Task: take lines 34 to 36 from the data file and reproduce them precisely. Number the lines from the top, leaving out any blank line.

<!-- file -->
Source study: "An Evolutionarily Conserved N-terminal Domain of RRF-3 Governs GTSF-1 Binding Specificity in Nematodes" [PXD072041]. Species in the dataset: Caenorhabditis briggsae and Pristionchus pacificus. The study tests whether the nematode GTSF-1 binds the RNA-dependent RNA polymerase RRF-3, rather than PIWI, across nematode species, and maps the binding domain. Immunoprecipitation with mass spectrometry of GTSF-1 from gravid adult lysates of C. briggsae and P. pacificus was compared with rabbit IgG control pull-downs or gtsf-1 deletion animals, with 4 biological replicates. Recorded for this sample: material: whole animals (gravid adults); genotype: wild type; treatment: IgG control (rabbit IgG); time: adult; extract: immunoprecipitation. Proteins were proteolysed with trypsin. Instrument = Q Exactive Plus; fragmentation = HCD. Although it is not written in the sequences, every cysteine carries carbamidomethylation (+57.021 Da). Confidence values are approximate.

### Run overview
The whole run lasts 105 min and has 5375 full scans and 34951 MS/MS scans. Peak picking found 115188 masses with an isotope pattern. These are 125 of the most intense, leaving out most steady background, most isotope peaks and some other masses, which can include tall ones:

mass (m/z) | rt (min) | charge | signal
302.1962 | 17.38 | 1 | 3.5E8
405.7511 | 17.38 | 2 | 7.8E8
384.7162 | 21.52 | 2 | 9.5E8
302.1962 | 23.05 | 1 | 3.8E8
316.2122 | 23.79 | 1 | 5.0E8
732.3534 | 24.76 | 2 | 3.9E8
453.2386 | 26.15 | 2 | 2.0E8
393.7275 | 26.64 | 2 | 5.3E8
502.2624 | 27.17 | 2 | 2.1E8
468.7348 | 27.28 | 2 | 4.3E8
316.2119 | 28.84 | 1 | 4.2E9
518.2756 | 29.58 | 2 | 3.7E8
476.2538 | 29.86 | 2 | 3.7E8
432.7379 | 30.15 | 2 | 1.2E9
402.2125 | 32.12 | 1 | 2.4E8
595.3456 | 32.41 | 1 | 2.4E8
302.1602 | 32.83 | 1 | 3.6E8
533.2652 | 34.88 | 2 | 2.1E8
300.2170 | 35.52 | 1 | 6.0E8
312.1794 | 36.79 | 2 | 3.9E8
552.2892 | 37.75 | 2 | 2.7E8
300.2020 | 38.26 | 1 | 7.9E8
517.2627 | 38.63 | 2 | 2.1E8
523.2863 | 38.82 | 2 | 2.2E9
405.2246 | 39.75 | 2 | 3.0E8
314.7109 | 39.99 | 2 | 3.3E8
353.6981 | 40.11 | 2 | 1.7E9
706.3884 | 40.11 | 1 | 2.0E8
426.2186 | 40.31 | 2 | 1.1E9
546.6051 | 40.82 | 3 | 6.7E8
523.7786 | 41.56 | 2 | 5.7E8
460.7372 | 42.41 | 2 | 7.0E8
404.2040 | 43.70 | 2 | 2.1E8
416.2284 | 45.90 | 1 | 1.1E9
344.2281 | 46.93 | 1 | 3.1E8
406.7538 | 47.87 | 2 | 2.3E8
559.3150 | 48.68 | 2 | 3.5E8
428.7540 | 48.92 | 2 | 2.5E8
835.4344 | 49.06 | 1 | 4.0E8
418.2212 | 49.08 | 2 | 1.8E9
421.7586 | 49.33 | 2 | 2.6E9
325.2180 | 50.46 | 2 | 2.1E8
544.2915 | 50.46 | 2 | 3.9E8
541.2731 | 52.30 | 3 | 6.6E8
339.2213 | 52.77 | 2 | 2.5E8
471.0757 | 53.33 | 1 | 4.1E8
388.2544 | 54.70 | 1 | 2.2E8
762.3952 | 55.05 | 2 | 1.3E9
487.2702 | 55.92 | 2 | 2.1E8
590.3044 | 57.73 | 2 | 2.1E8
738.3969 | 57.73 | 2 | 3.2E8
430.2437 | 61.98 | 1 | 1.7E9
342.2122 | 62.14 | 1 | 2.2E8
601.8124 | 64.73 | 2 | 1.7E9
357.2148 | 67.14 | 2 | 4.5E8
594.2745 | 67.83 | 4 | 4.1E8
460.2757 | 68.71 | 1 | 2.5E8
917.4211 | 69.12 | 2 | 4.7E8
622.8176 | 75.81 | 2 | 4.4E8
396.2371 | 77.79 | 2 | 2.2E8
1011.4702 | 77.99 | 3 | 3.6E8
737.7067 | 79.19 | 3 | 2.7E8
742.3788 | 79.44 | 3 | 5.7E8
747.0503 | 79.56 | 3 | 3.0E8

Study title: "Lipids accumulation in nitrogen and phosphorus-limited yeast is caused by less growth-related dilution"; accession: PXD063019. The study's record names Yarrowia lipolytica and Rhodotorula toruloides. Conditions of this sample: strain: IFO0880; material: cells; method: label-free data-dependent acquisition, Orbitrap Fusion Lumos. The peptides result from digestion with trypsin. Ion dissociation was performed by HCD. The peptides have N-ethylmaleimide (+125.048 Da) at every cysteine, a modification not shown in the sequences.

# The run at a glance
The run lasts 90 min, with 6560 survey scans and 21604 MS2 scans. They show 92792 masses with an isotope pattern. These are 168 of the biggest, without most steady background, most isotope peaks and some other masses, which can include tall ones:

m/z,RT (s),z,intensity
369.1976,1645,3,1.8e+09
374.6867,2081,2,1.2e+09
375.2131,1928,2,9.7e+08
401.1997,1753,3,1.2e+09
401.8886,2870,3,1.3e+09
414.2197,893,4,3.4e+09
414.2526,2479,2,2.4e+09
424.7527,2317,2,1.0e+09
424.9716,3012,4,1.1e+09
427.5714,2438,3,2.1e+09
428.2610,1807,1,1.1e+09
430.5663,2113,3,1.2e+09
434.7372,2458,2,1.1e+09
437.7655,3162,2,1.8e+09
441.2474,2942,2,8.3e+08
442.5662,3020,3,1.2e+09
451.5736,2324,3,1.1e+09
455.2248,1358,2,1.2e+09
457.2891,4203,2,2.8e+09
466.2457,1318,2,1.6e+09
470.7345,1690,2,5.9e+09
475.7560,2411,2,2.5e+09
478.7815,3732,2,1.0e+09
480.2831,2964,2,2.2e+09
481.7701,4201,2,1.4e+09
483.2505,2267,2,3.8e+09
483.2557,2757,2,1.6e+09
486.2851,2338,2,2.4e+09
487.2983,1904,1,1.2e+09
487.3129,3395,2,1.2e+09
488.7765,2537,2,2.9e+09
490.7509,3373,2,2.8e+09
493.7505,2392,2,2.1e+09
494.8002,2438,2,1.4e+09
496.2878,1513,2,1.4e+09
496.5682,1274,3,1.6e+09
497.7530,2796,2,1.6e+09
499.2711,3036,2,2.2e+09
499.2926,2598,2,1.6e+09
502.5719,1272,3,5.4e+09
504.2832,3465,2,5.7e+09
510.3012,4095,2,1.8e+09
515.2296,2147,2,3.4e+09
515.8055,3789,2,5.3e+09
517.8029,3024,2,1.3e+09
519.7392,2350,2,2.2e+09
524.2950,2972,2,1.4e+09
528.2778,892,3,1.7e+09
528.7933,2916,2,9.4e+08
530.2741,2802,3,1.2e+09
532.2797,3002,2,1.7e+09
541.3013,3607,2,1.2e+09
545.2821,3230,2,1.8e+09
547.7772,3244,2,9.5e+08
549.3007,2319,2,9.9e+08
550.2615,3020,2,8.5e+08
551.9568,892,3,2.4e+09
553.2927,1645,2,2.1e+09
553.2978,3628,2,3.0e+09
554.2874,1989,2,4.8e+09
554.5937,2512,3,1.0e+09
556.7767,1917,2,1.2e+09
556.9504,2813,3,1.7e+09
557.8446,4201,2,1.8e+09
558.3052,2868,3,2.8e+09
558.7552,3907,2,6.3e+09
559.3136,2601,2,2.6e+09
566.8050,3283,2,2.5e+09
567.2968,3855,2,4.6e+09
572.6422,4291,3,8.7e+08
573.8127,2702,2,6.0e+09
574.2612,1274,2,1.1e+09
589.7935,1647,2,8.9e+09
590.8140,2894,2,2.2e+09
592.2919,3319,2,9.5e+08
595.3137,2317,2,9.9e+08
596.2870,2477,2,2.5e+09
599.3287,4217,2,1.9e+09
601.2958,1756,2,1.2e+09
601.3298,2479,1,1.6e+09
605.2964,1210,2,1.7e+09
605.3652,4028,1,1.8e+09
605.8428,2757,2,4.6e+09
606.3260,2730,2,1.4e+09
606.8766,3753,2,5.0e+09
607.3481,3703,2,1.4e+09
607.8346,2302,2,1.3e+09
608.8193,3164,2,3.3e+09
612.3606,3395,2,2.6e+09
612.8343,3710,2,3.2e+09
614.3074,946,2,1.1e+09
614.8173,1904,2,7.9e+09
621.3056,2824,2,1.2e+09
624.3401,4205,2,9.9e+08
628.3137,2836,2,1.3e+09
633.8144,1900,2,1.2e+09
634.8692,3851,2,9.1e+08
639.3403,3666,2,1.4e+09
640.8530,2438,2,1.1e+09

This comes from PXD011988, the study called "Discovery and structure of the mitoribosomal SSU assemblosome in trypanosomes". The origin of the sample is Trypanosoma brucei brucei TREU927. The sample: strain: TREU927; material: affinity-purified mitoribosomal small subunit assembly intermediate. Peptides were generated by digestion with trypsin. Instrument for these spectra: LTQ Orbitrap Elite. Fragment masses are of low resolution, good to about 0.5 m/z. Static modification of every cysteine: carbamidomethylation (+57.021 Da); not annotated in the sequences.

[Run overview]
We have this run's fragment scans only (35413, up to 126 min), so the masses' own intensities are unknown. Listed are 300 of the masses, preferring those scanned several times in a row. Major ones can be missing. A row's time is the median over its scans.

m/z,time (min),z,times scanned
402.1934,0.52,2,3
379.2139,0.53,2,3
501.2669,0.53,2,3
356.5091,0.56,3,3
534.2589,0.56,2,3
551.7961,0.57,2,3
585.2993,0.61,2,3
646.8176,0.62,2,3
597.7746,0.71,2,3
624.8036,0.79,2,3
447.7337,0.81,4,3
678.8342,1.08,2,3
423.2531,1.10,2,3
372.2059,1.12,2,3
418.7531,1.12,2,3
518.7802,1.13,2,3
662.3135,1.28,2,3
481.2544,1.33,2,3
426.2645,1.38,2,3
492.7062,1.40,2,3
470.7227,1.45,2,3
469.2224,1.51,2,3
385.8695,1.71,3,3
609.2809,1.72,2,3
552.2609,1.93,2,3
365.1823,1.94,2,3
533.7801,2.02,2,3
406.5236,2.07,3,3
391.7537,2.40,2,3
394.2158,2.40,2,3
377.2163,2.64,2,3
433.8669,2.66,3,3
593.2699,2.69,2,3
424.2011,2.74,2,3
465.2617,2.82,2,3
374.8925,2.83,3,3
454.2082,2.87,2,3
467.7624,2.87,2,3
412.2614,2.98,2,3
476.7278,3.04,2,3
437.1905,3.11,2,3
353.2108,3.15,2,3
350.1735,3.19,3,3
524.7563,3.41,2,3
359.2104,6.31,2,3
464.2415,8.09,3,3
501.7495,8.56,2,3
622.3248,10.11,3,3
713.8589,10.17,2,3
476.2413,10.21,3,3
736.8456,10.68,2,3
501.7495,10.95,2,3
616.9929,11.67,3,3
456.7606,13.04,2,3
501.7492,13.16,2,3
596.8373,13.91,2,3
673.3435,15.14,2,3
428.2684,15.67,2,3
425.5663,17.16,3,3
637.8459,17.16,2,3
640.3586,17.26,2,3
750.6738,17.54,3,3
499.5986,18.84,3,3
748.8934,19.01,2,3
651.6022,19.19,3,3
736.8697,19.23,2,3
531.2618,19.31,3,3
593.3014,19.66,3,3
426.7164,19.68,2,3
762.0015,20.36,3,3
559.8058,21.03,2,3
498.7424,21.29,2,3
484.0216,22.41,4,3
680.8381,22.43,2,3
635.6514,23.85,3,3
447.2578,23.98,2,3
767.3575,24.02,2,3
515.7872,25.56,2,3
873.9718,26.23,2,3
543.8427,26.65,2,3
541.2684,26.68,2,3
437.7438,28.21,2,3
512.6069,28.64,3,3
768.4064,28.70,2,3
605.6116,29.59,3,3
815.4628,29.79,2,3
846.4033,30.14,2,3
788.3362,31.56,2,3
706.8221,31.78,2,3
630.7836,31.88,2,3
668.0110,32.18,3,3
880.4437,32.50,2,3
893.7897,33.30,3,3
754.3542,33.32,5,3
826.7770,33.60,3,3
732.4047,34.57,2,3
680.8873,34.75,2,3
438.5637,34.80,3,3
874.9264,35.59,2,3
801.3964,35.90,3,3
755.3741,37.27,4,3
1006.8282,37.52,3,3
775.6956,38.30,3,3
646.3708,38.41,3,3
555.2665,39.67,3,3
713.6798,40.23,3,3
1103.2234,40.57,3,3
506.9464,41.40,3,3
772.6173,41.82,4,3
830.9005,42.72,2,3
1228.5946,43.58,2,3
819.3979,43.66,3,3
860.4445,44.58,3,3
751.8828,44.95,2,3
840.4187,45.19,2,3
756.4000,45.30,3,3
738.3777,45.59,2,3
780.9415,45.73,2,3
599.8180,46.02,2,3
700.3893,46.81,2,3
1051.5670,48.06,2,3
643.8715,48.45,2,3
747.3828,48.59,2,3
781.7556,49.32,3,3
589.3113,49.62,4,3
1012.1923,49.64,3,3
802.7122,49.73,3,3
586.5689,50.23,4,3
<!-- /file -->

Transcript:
546.6051 | 40.82 | 3 | 6.7E8
523.7786 | 41.56 | 2 | 5.7E8
460.7372 | 42.41 | 2 | 7.0E8